MEPTEC6Instead of duplicating Paul’s blog from last week, allow me to just show one of the slides Paul used to stimulate the panel discussion. It shows what a very basic phone (nicknamed “The brick” ), looked like 25 years ago. Its evolution to a very small high-performance communications- and computing device should remind all of us how miniaturization has changed this product and how rapidly it has divided our entire industry into successful vendors of smartphones and smartphone components and into companies who could not make the required changes fast enough.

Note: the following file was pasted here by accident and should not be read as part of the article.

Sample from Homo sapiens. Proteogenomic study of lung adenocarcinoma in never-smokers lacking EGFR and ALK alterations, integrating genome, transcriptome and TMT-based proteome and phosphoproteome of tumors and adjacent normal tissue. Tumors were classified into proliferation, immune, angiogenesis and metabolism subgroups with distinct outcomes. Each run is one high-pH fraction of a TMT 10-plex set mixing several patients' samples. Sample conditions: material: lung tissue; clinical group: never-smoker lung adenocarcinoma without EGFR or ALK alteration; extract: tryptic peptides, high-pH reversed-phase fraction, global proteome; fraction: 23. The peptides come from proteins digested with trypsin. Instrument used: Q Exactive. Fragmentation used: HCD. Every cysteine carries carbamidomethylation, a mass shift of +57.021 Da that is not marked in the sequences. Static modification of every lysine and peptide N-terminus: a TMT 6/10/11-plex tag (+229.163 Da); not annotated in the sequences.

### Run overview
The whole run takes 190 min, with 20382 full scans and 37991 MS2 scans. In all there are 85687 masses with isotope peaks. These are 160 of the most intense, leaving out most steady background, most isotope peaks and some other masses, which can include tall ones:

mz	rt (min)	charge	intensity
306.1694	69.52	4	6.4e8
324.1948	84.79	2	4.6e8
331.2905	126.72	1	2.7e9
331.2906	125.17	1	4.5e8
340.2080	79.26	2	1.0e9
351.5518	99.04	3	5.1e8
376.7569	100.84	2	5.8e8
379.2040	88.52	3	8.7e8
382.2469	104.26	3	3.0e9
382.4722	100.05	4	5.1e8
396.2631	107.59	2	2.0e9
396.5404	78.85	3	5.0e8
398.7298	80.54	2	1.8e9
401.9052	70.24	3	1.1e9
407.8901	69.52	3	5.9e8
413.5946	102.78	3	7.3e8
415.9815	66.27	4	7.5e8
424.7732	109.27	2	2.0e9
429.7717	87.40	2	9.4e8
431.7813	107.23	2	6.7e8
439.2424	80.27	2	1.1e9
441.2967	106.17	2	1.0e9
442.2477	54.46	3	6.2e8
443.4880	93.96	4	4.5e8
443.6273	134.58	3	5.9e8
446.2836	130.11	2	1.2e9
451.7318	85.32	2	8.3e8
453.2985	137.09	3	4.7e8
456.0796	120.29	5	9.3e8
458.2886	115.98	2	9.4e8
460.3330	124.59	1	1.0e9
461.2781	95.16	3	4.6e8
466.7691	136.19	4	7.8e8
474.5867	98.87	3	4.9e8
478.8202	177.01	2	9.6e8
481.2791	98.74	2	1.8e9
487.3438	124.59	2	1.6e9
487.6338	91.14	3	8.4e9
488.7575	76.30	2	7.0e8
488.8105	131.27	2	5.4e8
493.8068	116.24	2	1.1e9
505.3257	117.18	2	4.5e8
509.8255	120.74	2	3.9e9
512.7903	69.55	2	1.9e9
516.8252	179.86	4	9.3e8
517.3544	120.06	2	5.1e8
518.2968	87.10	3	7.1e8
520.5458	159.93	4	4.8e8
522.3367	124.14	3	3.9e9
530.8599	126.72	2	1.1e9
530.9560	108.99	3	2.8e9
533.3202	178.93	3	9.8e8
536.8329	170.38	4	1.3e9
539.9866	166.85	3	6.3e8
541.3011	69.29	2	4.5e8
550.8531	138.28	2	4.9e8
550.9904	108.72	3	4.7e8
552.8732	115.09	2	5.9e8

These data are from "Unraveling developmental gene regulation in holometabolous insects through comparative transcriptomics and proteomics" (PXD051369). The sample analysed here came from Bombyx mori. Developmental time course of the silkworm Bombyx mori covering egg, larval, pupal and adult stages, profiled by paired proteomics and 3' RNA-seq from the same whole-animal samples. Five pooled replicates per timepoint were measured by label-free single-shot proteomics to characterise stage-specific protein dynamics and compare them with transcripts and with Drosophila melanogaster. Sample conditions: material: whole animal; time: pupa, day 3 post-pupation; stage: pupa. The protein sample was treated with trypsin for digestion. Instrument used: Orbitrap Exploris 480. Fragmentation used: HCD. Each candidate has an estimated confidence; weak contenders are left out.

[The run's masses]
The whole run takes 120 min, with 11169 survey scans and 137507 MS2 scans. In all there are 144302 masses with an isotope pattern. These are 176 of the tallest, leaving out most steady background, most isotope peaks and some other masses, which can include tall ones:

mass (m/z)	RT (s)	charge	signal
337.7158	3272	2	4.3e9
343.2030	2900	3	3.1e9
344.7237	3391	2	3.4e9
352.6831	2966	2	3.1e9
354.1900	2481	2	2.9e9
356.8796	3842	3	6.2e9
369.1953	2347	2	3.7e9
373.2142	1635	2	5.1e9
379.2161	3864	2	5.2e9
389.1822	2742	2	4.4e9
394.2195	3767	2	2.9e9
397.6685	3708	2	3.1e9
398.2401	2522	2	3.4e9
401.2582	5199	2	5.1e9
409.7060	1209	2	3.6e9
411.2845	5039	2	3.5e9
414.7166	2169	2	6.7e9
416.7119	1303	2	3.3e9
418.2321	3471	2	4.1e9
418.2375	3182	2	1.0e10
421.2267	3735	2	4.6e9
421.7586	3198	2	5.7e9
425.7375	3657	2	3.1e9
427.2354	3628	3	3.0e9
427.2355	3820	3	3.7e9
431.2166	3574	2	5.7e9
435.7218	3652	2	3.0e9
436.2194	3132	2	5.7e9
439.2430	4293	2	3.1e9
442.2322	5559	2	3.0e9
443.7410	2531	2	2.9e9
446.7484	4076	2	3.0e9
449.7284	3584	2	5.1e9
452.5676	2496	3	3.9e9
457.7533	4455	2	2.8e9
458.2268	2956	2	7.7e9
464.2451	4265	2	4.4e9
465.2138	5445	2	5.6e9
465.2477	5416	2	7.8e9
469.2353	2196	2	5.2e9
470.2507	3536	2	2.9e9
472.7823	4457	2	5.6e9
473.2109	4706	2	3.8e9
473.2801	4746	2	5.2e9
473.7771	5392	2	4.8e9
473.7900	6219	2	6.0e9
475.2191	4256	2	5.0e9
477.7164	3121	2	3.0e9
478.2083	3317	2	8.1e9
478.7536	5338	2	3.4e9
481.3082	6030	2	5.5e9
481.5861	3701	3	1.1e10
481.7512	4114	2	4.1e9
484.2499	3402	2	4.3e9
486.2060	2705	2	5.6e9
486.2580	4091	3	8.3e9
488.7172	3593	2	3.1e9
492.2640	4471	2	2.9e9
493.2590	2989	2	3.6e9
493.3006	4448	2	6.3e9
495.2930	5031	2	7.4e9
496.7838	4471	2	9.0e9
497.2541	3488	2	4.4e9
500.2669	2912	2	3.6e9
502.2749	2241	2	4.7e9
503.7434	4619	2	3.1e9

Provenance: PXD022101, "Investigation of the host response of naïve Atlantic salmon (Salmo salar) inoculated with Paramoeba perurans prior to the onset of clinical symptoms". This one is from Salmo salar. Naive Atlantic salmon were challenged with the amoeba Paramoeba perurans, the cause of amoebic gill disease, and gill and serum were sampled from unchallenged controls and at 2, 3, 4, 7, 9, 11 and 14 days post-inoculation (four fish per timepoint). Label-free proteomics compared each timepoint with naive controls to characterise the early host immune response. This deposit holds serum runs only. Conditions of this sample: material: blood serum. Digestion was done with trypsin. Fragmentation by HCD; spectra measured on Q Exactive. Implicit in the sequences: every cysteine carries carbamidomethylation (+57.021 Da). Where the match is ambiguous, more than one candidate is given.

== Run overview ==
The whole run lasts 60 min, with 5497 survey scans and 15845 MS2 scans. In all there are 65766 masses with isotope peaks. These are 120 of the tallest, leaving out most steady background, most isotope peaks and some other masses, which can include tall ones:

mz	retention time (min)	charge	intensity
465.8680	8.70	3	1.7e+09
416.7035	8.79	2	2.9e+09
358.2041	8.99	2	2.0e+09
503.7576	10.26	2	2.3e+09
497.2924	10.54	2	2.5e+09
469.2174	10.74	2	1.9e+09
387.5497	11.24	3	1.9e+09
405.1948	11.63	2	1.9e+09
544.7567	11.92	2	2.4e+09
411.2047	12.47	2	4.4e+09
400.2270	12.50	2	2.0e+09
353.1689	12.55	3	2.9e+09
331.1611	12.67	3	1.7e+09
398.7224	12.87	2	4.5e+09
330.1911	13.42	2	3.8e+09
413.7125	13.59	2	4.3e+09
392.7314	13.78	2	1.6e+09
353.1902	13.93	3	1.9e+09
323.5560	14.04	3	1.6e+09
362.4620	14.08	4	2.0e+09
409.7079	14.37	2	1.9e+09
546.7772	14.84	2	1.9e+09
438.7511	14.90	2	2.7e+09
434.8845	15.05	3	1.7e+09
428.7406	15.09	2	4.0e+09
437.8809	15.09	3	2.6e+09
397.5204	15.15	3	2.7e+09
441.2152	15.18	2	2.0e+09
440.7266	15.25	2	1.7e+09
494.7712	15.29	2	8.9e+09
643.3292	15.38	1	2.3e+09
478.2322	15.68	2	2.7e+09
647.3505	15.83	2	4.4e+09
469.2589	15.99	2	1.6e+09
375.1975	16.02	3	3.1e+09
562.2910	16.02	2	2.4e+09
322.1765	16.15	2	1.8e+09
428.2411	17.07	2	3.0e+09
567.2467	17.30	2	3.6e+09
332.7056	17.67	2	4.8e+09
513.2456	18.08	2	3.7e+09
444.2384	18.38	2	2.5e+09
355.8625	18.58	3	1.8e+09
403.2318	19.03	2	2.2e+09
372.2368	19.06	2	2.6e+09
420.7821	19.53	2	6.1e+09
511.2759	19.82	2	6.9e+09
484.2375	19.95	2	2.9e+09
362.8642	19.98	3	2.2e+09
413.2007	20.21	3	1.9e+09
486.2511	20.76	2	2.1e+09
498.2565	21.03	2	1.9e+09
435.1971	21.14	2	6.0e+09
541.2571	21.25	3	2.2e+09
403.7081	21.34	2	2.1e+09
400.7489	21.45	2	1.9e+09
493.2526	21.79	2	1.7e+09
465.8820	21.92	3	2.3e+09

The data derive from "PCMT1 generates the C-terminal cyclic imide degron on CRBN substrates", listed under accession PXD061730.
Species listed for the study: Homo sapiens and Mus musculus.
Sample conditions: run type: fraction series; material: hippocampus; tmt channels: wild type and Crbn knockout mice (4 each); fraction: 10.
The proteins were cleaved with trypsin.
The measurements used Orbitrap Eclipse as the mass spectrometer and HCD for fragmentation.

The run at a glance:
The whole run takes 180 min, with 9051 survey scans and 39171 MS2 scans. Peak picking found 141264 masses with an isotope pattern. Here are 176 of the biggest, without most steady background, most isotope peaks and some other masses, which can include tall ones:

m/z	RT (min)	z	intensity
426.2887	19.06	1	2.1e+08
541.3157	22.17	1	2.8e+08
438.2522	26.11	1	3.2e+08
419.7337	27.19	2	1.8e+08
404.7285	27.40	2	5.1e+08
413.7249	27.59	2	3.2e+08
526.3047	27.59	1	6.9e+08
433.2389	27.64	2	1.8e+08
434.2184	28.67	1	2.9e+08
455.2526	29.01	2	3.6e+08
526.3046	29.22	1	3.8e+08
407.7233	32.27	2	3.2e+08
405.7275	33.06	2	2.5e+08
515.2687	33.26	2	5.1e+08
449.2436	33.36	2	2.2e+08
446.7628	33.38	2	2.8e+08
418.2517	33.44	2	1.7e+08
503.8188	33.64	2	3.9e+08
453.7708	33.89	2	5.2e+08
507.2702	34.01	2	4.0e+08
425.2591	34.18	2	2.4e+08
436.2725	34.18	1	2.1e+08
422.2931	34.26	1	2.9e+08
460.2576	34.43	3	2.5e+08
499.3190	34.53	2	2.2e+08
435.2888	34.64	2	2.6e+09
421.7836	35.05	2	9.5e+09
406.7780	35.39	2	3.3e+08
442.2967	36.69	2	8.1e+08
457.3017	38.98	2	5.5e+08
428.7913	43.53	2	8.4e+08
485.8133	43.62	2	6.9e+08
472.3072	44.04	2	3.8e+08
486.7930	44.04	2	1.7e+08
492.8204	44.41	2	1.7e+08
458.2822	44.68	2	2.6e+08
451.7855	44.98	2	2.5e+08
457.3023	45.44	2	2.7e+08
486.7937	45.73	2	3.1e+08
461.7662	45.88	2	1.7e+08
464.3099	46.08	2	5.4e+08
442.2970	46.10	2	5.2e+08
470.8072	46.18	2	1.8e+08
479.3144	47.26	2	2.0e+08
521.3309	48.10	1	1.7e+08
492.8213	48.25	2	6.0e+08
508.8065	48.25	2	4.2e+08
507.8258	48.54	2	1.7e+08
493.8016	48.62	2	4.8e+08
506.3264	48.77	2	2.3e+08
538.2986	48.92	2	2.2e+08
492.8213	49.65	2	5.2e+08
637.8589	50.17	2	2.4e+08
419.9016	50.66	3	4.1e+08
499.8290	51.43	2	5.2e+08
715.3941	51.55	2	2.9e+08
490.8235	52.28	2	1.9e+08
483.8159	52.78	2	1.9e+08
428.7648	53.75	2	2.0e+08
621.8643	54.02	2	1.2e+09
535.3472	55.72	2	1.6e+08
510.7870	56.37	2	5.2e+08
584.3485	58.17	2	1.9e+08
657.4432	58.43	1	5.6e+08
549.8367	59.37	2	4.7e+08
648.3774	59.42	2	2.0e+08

The next wave of miniaturization has started already. Are you on board?

~ Herb

P.S.: After reporting about GIT2015 a week ago and about this “The Great Miniaturization” conference yesterday and today, allow me to give you a preview of December 2015 and invite you to the next multi-die IC conference I am contributing to:

The 12th 3D ASIP conference will be held in Redwood City (near SFO) from Tuesday, December 15 to Thursday, December 17.

My part, the 3D IC Design Tutorial, I’ll moderate on Tuesday afternoon, December 15, from 1 pm to 5.30.

In addition to a series of in-depth presentations from Interposer- and FOWLP design- and tools experts you’ll get, at no extra charge, a 250-page document describing the capabilities and plans of many 3D IC ecosystem players.

Herb Reiter

After more than 20 years in technical and business roles at semiconductor and EDA companies,…